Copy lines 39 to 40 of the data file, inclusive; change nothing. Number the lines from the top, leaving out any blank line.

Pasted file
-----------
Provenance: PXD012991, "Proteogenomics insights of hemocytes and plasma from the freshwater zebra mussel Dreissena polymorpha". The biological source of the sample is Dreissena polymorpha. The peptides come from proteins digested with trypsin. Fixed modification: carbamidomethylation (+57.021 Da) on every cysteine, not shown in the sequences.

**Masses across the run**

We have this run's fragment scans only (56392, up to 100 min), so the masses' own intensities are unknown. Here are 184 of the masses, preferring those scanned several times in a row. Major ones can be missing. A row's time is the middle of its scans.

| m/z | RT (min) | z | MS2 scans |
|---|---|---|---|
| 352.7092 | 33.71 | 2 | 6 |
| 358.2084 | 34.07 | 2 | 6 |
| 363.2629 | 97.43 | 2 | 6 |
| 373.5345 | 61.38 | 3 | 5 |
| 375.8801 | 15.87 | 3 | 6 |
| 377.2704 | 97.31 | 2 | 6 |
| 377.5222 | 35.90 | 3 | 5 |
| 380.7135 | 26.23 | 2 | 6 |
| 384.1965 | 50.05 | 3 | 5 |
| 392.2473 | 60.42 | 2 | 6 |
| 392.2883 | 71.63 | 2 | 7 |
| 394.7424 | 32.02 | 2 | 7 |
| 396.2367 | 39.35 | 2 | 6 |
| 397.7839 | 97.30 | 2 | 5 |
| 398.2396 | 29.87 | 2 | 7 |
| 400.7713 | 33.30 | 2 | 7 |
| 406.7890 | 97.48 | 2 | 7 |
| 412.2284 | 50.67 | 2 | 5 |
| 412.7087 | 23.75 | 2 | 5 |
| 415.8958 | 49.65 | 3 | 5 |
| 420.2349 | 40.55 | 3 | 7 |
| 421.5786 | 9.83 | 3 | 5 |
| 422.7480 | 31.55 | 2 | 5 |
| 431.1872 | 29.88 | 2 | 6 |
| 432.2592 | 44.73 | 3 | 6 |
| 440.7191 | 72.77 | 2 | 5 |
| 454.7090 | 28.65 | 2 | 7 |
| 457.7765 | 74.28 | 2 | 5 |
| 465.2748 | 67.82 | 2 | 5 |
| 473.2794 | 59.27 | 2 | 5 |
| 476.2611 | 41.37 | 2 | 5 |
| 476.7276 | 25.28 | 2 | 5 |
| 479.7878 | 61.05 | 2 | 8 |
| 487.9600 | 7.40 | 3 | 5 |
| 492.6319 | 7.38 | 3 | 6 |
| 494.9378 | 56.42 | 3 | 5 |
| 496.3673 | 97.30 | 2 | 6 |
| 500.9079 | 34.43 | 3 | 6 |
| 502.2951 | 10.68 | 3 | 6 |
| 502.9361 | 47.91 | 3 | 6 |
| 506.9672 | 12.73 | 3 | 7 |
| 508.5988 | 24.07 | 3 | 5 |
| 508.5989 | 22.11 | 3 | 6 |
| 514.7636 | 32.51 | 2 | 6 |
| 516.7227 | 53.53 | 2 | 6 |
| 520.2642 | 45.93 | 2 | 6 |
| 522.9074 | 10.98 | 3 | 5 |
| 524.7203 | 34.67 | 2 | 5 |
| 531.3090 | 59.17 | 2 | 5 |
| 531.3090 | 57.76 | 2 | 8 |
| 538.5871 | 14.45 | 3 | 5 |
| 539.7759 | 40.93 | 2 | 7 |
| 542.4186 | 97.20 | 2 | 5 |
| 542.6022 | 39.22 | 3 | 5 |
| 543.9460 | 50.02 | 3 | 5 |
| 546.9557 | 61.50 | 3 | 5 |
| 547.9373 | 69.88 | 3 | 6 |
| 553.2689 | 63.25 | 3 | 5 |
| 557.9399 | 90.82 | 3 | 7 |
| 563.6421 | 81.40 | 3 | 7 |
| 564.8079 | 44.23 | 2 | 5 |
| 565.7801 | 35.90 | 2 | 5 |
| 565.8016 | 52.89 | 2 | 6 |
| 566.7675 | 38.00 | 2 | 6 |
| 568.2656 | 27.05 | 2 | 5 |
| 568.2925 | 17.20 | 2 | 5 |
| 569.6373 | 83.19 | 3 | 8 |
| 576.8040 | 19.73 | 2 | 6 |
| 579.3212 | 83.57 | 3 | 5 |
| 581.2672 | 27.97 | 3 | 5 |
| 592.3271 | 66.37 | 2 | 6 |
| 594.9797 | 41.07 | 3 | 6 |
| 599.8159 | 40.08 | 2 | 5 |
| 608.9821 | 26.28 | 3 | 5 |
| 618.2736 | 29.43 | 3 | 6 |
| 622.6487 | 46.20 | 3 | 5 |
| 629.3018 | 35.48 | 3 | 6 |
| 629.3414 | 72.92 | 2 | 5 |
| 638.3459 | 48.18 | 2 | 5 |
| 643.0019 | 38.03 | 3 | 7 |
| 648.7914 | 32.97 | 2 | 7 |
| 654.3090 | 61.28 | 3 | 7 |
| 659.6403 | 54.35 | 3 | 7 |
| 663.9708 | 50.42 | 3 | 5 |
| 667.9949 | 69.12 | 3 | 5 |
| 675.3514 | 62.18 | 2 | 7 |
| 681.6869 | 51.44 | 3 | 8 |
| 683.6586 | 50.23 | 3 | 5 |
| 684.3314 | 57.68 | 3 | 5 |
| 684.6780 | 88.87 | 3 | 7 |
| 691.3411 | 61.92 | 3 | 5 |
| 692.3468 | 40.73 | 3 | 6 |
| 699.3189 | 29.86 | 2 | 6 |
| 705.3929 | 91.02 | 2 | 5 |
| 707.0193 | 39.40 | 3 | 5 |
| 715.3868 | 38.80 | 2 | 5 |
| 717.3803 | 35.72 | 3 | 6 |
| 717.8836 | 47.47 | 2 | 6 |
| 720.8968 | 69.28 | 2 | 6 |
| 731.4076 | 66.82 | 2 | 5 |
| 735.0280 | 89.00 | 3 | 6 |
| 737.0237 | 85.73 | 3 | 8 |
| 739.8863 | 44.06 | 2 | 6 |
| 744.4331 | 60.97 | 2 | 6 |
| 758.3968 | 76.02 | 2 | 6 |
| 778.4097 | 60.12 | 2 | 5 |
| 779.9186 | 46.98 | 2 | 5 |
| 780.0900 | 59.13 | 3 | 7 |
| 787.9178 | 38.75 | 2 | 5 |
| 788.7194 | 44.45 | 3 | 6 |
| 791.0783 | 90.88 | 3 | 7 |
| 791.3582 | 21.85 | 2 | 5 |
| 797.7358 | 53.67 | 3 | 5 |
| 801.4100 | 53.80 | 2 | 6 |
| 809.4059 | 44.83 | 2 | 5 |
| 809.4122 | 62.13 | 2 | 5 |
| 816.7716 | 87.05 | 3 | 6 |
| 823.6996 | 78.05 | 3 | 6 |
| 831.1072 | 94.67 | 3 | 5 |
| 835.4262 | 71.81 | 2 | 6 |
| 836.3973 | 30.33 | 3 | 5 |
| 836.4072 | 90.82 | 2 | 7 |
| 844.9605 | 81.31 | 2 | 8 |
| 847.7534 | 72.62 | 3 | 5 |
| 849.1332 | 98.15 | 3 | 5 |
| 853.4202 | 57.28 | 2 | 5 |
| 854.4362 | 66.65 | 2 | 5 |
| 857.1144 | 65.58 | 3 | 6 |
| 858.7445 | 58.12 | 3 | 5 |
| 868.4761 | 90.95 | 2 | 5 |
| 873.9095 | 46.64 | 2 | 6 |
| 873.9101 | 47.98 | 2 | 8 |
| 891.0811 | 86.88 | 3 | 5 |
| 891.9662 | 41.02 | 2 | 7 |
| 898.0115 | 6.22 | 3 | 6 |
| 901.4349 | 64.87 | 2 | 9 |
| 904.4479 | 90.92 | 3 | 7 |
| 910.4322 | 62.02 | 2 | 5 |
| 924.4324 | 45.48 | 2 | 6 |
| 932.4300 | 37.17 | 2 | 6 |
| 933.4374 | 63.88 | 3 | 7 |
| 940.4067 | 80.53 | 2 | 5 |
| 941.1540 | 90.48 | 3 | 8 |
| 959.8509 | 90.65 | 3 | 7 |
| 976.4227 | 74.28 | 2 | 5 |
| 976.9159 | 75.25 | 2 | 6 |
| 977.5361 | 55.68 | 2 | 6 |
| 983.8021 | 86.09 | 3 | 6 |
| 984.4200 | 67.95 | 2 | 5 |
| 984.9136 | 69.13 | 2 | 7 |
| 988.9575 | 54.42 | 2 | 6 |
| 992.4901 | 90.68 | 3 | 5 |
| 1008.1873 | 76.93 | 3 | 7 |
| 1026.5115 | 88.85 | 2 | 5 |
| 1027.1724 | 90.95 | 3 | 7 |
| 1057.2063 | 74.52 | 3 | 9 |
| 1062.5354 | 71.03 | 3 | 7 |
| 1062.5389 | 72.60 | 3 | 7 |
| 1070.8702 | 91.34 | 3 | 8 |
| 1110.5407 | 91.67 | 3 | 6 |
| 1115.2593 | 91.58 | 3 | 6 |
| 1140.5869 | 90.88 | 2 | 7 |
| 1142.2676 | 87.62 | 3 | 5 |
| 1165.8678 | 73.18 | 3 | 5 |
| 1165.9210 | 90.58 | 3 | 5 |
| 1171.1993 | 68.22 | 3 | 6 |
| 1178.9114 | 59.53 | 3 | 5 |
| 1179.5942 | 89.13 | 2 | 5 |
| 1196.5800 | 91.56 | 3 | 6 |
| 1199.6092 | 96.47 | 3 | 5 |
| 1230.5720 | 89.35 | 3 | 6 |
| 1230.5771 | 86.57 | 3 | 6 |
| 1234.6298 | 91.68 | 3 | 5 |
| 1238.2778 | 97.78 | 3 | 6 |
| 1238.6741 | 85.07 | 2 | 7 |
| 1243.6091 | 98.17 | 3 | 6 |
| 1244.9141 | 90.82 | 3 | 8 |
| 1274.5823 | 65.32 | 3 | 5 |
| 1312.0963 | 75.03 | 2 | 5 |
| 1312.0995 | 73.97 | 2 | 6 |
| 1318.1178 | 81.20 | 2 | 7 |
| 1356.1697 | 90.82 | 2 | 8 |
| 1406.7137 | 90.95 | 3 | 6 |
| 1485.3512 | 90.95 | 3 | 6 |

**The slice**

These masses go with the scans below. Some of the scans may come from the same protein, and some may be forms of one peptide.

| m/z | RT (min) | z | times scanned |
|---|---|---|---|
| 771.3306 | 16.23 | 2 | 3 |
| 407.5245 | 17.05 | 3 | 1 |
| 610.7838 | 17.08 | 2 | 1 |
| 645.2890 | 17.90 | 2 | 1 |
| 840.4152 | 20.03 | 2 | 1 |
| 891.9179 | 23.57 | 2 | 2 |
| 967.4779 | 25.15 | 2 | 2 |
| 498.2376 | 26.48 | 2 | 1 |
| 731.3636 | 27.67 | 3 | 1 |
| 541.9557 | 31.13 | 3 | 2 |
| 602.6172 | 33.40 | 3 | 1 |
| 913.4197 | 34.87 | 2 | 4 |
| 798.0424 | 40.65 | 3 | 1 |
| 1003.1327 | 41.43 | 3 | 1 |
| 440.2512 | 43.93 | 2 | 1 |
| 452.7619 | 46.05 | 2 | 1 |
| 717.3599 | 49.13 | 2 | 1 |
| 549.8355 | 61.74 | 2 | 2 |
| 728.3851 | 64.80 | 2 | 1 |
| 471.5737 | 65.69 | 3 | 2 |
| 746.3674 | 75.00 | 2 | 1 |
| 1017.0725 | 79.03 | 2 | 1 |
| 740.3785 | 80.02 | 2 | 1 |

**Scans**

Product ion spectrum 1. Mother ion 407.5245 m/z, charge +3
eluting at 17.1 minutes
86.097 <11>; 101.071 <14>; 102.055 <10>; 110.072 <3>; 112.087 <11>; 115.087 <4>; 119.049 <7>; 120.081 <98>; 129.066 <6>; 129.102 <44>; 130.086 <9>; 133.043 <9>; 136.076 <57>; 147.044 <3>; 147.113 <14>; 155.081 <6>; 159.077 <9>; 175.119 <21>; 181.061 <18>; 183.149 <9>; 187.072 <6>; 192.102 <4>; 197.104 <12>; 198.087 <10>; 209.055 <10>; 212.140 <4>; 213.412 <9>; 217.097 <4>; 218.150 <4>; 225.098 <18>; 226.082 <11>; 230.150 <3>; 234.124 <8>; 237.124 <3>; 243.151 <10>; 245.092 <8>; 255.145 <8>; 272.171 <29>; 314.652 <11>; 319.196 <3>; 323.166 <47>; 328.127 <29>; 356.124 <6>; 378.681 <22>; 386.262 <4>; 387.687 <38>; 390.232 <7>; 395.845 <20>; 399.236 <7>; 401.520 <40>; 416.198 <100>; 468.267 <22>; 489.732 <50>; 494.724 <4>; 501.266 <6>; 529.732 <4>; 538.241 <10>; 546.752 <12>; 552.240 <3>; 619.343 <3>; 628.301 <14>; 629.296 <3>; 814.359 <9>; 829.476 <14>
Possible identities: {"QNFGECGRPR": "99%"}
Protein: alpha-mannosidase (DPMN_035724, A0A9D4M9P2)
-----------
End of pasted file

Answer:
| 487.9600 | 7.40 | 3 | 5 |
| 492.6319 | 7.38 | 3 | 6 |